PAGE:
I asked myself what I was feeling”. In all my twenty years of teaching, this is a sentence I have rarely if ever heard but look how fruitful asking it was. It took Sergei from a feeling of frustration to one of acceptance and taking a few moments to reflect on the experience meant we now had a clear answer as to why he had struggled understanding the podcast. Sergei plans to listen to more “lecture” style podcasts in the future to see if he can improve his listening without having so much intonation there to help him, and I plan to ask my students more often how they are feeling! This is metacognition in action.

What do you think? Click here to listen and make up your own mind.

How you can start to use metacognition

Today’s episode is just a starting point on our journey into metacognition. Over the coming months, I expect that we will return to this again and again, and we are planning to introduce metacognition training to all our IELTS packages in the New Year. However, I want to encourage you to start to become more reflective of your own learning from today. To do this, here are three simple techniques that you are use. We discuss all three in detail in the episode.

Keep a learning diary

The simplest way that you can start to reflect on your own learning is to start keeping a diary. Write down what you study each day and how long it took you. You may find that are studying much more or much less than you thought. More importantly, make a note of how you felt when you were studying. Were you interested, motivated, or bored? Can you think of a reason why you felt this way? After all, it is very different to find a grammar exercise difficult because you had been working all day and were tired than finding it difficult because you could not follow the concepts.

Set goals

Setting and reviewing personal goals is one of the best ways to introduce metacognition into your learning. In general, you want to use the three stages of planning, monitoring, and evaluating to help you set and constantly re-evaluate your goals.

Sit down now and think about your IELTS goals, both short- and long-term. Be as detailed as you can.

A good place to start is with your current scores (and if you don’t know what they are, we can help you). Then, you look at the areas that you want to improve. How long do you think it will take? What skills will you need to do so? For example, if you want to improve a band in writing, what do you think you will need to be able to do differently to reach that score? Is it your grammar or your task response that need to improve, or both? Try to make a list of the specific skills you are missing (and if you do not know, consider getting professional help at this stage).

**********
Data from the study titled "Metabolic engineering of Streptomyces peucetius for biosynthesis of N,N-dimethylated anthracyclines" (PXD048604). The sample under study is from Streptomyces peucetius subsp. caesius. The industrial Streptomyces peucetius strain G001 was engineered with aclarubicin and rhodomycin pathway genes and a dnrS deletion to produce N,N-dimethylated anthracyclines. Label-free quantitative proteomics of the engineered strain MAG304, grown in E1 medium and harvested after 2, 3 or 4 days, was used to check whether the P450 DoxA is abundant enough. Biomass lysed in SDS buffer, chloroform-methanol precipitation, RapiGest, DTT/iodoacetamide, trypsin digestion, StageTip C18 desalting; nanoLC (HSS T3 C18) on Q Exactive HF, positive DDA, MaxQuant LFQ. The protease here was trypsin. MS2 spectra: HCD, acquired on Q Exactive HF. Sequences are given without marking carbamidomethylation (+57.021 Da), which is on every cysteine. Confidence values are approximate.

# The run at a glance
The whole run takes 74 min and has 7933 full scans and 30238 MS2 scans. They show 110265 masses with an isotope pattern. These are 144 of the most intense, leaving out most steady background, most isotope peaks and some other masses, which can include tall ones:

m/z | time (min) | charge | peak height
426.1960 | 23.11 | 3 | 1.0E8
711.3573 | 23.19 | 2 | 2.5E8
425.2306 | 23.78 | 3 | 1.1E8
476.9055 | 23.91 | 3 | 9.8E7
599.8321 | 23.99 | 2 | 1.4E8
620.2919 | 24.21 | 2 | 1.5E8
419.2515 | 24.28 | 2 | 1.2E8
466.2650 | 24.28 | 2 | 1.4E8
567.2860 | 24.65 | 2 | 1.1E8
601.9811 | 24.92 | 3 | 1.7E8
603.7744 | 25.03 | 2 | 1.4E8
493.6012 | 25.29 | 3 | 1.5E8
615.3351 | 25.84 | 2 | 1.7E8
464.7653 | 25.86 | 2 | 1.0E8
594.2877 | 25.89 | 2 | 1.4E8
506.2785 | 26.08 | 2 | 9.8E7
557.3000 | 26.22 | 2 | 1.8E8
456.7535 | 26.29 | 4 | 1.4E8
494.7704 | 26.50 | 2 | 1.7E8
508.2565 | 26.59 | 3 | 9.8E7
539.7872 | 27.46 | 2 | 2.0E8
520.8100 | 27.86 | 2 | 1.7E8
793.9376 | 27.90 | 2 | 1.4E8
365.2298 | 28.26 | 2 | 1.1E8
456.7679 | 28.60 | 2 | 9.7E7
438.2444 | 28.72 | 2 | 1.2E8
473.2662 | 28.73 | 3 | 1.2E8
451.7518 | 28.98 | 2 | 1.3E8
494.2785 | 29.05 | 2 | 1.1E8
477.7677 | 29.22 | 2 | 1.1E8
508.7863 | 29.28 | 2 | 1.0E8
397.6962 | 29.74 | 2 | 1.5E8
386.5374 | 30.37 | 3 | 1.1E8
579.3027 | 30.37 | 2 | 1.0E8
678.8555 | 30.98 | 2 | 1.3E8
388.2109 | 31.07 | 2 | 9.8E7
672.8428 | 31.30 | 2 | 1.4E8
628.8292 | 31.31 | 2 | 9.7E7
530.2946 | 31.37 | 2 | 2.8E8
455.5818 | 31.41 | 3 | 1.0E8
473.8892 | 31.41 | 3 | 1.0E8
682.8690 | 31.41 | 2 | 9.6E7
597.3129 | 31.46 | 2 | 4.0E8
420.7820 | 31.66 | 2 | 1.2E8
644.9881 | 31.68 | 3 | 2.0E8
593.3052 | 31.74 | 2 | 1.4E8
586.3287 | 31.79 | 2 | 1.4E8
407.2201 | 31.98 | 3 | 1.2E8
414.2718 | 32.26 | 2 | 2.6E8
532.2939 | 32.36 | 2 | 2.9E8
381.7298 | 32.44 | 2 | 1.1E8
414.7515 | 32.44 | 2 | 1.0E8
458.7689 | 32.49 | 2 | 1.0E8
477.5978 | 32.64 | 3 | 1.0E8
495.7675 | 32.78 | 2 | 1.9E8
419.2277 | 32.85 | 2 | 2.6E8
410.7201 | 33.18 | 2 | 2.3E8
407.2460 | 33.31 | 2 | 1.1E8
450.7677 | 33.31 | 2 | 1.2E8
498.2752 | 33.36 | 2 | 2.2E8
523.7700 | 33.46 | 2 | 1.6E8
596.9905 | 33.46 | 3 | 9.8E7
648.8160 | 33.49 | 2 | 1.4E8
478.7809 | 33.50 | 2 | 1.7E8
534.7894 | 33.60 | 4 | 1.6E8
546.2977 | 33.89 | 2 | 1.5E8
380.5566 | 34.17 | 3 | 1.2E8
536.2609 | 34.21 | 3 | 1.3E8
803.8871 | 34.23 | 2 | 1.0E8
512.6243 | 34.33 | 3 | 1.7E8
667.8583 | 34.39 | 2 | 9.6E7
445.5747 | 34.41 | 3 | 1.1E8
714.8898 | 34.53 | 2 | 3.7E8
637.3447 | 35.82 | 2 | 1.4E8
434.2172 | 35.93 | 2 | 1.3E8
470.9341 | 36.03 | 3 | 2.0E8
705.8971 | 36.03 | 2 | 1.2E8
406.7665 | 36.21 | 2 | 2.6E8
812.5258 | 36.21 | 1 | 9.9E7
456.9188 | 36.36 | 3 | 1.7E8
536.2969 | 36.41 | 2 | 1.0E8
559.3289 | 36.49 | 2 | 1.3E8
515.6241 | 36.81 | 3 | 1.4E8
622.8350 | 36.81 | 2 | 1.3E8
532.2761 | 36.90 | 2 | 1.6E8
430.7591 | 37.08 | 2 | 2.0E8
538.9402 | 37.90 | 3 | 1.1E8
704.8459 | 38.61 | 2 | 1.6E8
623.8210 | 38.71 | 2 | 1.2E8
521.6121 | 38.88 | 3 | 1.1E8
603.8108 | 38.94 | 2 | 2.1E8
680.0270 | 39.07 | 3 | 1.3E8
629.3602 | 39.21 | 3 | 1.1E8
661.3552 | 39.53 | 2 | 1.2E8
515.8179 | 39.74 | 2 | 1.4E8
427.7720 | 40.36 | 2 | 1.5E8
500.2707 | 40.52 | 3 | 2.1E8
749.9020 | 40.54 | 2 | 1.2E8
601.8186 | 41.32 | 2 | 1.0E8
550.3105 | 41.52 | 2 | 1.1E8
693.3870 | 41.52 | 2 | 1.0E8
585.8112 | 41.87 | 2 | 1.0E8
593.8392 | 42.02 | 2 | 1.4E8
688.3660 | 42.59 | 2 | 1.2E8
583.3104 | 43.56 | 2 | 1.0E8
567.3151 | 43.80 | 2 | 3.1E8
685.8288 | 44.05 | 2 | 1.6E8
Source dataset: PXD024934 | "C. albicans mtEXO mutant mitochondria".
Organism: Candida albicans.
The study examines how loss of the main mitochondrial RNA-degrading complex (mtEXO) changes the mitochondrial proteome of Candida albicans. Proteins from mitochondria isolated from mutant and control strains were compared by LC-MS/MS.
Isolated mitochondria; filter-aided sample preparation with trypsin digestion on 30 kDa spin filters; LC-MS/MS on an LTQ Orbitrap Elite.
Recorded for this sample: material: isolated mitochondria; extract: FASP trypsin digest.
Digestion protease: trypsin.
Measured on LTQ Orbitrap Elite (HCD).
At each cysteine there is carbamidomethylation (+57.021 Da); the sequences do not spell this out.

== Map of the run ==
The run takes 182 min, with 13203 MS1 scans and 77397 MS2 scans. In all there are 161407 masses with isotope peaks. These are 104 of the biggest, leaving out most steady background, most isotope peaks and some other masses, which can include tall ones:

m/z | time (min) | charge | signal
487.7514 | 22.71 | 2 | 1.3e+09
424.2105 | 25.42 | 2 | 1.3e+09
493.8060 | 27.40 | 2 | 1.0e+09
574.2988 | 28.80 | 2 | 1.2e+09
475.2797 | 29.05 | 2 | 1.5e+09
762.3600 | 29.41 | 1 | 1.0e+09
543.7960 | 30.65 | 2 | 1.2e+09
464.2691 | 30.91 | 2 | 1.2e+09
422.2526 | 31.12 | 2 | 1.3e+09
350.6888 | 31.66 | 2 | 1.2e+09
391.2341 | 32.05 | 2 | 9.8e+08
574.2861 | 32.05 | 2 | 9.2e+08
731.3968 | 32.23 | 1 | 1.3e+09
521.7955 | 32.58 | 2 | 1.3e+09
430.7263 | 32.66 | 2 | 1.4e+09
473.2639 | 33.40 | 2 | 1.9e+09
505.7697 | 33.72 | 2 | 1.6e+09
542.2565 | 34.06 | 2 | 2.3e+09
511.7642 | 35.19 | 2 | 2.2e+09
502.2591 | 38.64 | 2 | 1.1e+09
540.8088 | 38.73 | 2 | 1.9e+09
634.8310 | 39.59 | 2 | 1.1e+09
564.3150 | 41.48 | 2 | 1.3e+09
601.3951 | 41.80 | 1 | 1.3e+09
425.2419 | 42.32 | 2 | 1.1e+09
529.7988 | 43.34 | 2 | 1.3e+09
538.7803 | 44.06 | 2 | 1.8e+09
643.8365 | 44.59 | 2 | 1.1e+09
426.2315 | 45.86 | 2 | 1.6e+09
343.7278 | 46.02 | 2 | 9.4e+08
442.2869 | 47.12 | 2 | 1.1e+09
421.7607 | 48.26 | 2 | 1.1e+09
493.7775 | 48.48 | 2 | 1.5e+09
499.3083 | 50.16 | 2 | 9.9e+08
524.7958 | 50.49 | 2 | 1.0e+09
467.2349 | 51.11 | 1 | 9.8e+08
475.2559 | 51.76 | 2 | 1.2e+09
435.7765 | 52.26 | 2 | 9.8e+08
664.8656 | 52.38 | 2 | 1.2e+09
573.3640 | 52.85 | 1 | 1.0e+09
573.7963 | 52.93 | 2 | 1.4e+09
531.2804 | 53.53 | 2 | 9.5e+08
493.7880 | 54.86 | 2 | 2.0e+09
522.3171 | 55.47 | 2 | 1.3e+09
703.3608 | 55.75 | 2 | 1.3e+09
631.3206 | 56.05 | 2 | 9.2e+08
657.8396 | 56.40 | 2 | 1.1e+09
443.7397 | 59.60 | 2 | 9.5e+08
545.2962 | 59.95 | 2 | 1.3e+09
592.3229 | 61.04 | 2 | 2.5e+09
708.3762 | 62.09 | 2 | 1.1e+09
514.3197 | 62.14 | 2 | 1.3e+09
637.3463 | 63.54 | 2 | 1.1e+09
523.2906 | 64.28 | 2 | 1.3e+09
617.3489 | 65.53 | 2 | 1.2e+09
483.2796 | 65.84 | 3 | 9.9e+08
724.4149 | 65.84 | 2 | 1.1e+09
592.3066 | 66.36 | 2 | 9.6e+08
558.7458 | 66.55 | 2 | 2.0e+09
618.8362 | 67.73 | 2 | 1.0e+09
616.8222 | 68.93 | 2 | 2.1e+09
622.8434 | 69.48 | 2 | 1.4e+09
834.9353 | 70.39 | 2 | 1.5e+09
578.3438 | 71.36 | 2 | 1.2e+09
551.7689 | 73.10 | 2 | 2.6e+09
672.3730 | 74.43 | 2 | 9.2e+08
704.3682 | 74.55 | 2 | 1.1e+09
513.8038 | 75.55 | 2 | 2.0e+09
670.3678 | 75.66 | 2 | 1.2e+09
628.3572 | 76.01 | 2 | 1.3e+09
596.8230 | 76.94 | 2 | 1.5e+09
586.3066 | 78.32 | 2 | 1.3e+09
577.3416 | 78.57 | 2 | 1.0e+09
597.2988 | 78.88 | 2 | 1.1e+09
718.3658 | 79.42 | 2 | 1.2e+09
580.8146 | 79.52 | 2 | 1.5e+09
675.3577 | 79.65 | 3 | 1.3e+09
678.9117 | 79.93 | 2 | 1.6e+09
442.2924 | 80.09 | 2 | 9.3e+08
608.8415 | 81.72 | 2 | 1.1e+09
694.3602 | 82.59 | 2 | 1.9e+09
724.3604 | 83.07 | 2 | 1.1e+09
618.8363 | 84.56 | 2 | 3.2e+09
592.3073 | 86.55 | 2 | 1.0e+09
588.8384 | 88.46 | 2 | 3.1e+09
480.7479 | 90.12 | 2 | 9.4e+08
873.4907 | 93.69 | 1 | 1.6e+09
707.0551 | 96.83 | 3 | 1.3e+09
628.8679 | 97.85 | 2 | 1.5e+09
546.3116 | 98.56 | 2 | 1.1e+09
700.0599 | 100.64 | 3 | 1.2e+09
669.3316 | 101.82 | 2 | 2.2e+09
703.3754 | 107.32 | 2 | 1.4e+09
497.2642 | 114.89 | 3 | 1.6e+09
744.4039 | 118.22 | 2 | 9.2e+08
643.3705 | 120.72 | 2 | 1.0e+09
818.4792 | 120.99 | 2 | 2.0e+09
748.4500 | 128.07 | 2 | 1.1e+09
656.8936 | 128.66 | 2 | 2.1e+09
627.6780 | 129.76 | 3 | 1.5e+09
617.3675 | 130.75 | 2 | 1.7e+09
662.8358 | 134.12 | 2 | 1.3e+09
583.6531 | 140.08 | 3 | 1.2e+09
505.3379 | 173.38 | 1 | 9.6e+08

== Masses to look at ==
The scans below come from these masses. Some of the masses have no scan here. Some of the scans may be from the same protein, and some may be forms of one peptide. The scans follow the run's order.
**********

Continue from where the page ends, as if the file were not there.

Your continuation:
Try to make sure that your goals are both challenging and realistic. There is no point saying that you want to improve a full band in two weeks – nobody can do that! However, only you can know what is a realistic time frame for improvement as that will depend on how many hours a week you have to study, what skills you are personally “missing”, and how motivated you are to study.

Once you have those goals and the steps you think you will need to take to reach them, start working hard according to your plan. Then, after about a month, stop and take a practice test to see how far you have moved towards your goals. This is the “monitoring” stage and is crucial as it will let you know how well your study plan is working.

If you are still scoring the same number of points in reading, for example, despite studying hard on what you think are your weak areas, it may be time to sit down and analyse again what you are actually missing. If you are puzzled as to why you are not improving, this may be the time to ask a teacher for guidance again.

However, the more you have tried to resolve the problems on your own, the quicker a teacher will be able to help as you will be able articulate more clearly what you are struggling with. For example, I can help the student who tells me that they have trouble with “multiple choice questions that ask you to infer what the writer suggests” much more quickly than the student who tells me they have trouble with “multiple choice questions” as they have already narrowed down the problem for me.

Don’t make the mistake of “monitoring” too early – you will want to study for at least 2 or 3 weeks before you check your improvement. Taking test after test is not helpful at all and is sure-fire way to feel frustrated (but you should learn this yourself!)

Use the “Traffic Light” system

One important thing about using metacognition is that it does not always focus on what we “do” but “how we feel” (as we saw with the example of Sergei). The traffic-light system is a simple technique that you can use start to train yourself to be aware of your feelings.

metacognition for IELTS learners

At the end of each study sessions, spend a moment to sit down and reflect on how you felt.

  1. If you have encountered a challenge, you can write it down in the red column.
  2. If you have thought differently about something or have had a new idea or a new perspective, then write it down in the yellow column (these can often be the most interesting)
  3. If your study went well, write down what you understood and learned in the green column.

Over time, this should help you to noice patterns in your learning and to pinpoint what makes you stop and what helps you to continue studying effectively. You can then use this information to update your study plan.

Again, today’s lesson is designed to an introduction to metacognition for IELTS learners. Just like you, I still have a lot to learn about the subject, but I hope that today’s lesson will encourage you to start thinking more about your own IELTS journey and the steps YOU think you need to take to end it. As a teacher, it can be hard for me to encourage students to move away from my own coaching, but I strongly believe that in becoming a more independent learner, you give yourself the best chance of success, and that is all any teacher ever wants for their students.